However, now that my “to-read” list is beginning to dwindle again, I thought I might pick up where I left off with Le Tour. But this time I’m going to need a little help! Here is the list of countries I have “read” so far. If anybody knows of any good novels from countries I haven’t yet got to, then please let me know!
ALBANIA – The Accident by Ismail Kadare
ARGENTINA – Kiss of the Spiderwoman by Manuel Puig
AUSTRALIA – Capricornia by Xavier Herbert
BANGLADESH – Shame by Taslima Nasrin
BRAZIL – The Alchemist by Paolo Coelho
CANADA – The Apprenticeship of Duddy Kravitz by Mordecai Richler
CHILE – The House of the Spirits by Isabel Allende
CHINA – Dream of Ding Village by Lianke Yan
COLOMBIA – One Hundred Years of Solitude by Gabriel Garcia Marquez
CZECH REPUBLIC – The Unbearable Lightness of Being by Milan Kundera
DENMARK – Mercy by Jussi Adler-Olsen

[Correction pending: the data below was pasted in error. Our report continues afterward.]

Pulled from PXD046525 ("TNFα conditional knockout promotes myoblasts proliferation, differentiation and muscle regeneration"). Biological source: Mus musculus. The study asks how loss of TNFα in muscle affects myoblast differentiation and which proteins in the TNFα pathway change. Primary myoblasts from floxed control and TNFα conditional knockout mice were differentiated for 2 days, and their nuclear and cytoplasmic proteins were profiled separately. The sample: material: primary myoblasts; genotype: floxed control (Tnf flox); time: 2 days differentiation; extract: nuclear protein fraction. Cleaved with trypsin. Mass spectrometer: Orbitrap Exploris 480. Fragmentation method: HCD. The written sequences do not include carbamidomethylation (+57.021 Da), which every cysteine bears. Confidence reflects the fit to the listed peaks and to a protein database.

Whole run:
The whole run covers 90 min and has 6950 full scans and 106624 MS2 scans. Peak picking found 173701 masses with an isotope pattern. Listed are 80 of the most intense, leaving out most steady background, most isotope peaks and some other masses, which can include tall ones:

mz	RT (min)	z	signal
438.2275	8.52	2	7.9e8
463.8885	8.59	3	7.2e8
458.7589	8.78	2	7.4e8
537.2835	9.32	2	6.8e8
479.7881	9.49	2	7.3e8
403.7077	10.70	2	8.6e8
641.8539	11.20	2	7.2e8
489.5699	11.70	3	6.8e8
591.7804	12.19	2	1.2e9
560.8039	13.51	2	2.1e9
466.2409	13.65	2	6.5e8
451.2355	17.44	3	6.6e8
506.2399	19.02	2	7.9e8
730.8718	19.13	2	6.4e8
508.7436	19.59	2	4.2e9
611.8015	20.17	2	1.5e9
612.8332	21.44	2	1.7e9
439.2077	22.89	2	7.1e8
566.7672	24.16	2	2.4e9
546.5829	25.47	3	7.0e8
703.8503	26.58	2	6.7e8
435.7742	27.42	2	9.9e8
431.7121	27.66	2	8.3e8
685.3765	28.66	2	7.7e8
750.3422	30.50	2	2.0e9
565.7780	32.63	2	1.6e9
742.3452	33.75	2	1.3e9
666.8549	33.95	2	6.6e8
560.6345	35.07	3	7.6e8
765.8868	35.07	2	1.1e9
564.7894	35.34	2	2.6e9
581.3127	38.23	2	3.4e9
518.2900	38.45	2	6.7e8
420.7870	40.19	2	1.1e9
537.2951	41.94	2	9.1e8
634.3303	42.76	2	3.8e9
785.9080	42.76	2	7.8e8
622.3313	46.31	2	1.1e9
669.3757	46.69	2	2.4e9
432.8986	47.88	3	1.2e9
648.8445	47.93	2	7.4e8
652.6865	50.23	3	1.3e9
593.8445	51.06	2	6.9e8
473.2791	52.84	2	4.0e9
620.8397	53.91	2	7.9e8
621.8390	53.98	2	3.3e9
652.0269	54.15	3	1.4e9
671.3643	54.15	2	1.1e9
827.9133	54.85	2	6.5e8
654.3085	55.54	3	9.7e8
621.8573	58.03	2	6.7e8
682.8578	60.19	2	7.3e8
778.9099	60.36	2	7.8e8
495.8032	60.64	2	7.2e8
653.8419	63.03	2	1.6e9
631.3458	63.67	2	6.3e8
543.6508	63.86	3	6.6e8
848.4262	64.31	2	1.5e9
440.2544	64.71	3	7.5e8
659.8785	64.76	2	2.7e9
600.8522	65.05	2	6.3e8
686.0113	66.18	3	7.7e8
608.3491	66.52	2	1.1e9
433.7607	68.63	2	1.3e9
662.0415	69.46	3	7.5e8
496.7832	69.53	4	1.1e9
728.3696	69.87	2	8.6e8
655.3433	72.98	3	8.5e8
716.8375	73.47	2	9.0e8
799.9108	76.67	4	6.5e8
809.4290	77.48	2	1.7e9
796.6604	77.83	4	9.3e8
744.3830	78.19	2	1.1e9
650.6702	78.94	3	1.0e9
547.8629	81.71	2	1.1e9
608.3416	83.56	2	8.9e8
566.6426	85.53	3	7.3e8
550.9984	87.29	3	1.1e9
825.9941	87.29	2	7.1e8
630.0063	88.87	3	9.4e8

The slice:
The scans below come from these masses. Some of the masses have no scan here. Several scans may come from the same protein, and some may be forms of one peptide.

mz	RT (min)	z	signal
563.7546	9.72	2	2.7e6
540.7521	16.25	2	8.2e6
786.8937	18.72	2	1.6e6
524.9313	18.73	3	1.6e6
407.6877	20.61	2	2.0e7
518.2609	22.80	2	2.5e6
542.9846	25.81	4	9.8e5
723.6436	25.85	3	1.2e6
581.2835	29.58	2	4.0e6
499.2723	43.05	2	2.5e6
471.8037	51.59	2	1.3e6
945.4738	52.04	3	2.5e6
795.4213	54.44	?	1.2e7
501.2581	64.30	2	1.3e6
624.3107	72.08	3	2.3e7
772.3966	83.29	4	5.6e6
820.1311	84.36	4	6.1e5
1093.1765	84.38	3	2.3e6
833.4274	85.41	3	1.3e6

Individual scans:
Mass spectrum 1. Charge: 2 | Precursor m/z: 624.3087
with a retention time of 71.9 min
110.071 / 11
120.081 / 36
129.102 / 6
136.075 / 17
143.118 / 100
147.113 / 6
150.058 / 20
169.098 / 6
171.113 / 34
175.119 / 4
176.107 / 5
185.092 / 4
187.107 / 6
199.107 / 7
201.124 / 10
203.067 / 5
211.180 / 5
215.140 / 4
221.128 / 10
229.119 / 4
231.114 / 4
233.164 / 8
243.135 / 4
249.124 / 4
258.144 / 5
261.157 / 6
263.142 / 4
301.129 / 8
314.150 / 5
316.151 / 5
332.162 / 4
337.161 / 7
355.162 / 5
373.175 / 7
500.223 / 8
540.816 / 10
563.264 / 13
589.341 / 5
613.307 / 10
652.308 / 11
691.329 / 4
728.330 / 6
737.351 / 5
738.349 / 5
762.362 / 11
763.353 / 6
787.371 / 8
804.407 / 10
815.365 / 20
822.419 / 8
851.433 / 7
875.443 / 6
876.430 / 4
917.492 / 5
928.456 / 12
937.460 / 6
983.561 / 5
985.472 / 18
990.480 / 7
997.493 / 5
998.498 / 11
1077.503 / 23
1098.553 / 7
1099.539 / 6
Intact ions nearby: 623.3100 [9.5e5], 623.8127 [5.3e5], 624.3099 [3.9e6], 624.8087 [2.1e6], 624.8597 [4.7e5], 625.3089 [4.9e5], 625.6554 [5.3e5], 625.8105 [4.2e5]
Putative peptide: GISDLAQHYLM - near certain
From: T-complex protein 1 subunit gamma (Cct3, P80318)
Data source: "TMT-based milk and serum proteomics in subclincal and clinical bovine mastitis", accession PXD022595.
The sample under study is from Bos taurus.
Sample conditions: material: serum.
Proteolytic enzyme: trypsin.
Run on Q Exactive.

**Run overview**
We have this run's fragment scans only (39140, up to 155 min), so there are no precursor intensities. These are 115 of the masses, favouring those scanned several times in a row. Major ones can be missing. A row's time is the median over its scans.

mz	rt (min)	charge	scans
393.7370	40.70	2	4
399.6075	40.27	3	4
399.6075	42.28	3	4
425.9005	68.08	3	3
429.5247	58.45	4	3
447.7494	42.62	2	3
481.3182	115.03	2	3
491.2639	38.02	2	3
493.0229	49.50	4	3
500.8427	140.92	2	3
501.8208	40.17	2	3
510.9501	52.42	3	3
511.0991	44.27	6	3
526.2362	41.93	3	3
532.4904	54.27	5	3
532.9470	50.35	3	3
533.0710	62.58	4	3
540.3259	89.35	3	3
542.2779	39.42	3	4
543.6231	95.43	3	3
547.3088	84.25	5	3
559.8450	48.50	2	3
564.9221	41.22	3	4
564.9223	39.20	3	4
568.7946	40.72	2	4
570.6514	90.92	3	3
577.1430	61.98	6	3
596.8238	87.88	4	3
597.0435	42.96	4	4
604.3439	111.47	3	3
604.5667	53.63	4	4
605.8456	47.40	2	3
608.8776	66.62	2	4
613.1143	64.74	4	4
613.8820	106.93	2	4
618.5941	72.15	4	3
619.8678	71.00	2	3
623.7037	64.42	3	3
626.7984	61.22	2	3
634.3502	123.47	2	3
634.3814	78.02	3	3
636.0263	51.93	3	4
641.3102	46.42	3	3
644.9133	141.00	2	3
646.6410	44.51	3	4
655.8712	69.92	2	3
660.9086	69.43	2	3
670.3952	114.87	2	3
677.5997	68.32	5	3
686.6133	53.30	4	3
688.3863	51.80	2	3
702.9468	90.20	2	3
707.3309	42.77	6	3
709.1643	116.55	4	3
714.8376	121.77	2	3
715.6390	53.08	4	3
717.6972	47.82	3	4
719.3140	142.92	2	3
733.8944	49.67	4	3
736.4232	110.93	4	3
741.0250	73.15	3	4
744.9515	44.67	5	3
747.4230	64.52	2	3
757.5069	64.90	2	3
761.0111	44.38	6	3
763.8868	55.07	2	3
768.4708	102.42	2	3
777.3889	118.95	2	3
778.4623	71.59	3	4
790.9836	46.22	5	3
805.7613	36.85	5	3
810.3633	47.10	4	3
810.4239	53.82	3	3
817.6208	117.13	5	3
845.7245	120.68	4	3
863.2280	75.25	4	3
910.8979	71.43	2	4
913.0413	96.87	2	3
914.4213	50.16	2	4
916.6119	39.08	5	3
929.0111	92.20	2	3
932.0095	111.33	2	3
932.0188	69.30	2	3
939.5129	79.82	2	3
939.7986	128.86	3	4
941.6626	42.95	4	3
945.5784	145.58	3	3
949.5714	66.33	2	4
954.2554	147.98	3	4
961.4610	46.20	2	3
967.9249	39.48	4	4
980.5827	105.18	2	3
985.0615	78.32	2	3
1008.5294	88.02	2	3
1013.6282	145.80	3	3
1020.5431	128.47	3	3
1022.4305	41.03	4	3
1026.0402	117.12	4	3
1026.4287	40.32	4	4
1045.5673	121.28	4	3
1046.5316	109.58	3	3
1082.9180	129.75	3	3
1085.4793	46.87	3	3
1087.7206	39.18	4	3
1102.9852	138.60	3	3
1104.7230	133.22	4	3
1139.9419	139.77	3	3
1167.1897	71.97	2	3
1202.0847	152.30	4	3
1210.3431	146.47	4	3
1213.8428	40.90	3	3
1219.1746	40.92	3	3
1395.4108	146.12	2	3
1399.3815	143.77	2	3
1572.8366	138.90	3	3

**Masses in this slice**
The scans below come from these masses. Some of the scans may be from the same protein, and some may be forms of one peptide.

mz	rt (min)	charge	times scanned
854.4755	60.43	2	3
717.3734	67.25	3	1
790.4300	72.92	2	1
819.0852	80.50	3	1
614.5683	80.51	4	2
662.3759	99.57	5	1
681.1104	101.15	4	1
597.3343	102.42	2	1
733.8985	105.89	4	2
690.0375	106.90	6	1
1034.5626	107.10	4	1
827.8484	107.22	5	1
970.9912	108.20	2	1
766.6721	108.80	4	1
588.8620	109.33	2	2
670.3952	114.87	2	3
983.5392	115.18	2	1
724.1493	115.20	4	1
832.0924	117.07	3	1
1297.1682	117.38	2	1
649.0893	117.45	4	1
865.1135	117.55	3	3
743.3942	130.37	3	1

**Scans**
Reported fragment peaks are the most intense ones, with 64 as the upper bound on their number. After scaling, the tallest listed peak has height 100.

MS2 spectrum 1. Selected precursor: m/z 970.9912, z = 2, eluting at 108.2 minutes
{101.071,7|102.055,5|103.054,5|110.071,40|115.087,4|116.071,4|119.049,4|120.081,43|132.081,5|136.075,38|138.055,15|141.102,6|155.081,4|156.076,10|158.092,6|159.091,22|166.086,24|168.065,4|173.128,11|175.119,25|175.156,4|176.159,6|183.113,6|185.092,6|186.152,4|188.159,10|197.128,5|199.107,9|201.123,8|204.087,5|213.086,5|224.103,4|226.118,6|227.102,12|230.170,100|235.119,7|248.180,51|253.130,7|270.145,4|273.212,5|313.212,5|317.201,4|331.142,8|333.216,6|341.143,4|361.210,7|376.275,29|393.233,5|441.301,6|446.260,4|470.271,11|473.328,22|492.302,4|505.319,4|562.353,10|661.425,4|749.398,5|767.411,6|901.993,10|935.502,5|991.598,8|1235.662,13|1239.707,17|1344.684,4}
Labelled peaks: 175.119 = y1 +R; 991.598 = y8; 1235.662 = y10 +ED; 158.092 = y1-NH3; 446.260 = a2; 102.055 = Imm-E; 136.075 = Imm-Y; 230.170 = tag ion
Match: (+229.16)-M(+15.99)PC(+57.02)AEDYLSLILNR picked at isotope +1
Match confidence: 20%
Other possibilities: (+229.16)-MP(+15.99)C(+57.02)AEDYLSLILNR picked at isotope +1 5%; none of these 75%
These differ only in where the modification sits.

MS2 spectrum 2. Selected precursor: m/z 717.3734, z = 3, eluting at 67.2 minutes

EGYPT – Akhenaten, Dweller in Truth by Nafiq Mahfuz
ENGLAND – The Return of the Native by Thomas Hardy
FRANCE – The Three Musketeers by Alexandre Dumas
GERMANY – Crabwalk by Gunter Gras
GREECE – Freedom and Death by Nikos Kazantzakis
HUNGARY – Liquidation by Imre Kertesz
INDIA – The God of Small Things by Arundhati Roy
ITALY – The Name of the Rose by Umberto Eco
JAPAN – One Man’s Justice by Akira Yoshimura
MEXICO – Inez by Carlos Fuentes
NETHERLANDS – The Twin by Gerbrand Bakker
NEW ZEALAND – The Whale Rider by Witi Ihimaera
NIGERIA – Things Fall Apart by Chinua Achebe
NORWAY – Hunger by Knut Hamsun
PAKISTAN – A Case of Exploding Mangoes by Mohammed Hanif
PERU – Aunt Julia and the Scriptwriter by Mario Vargas Llosa
PHILIPPINES – Touch Me Not by Jose Rizal
PORTUGAL – Death At Intervals by Jose Saramago
RUSSIA – Anna Karenina by Leo Tolstoy
SOUTH AFRICA – Disgrace by J M Coetzee
SOUTH KOREA – The Ancient Garden by Hwang Sok-Yong
SPAIN – Don Quixote by Cervantes
SUDAN – Season of Migration to the North by Tayeb Salih
SWEDEN – Three Seconds by Roslund and Hellstrom
TURKEY – My Name is Red by Orhan Pamuk
UKRAINE – The Master and Margarita by Mikhail Bulgakov
UNITED STATES – The Great Gatsby by F Scott Fitzgerald
VIETNAM – Novel Without a Name by Duong Thu Huong
WALES – Rape of the Fair Country by Alexander Cordell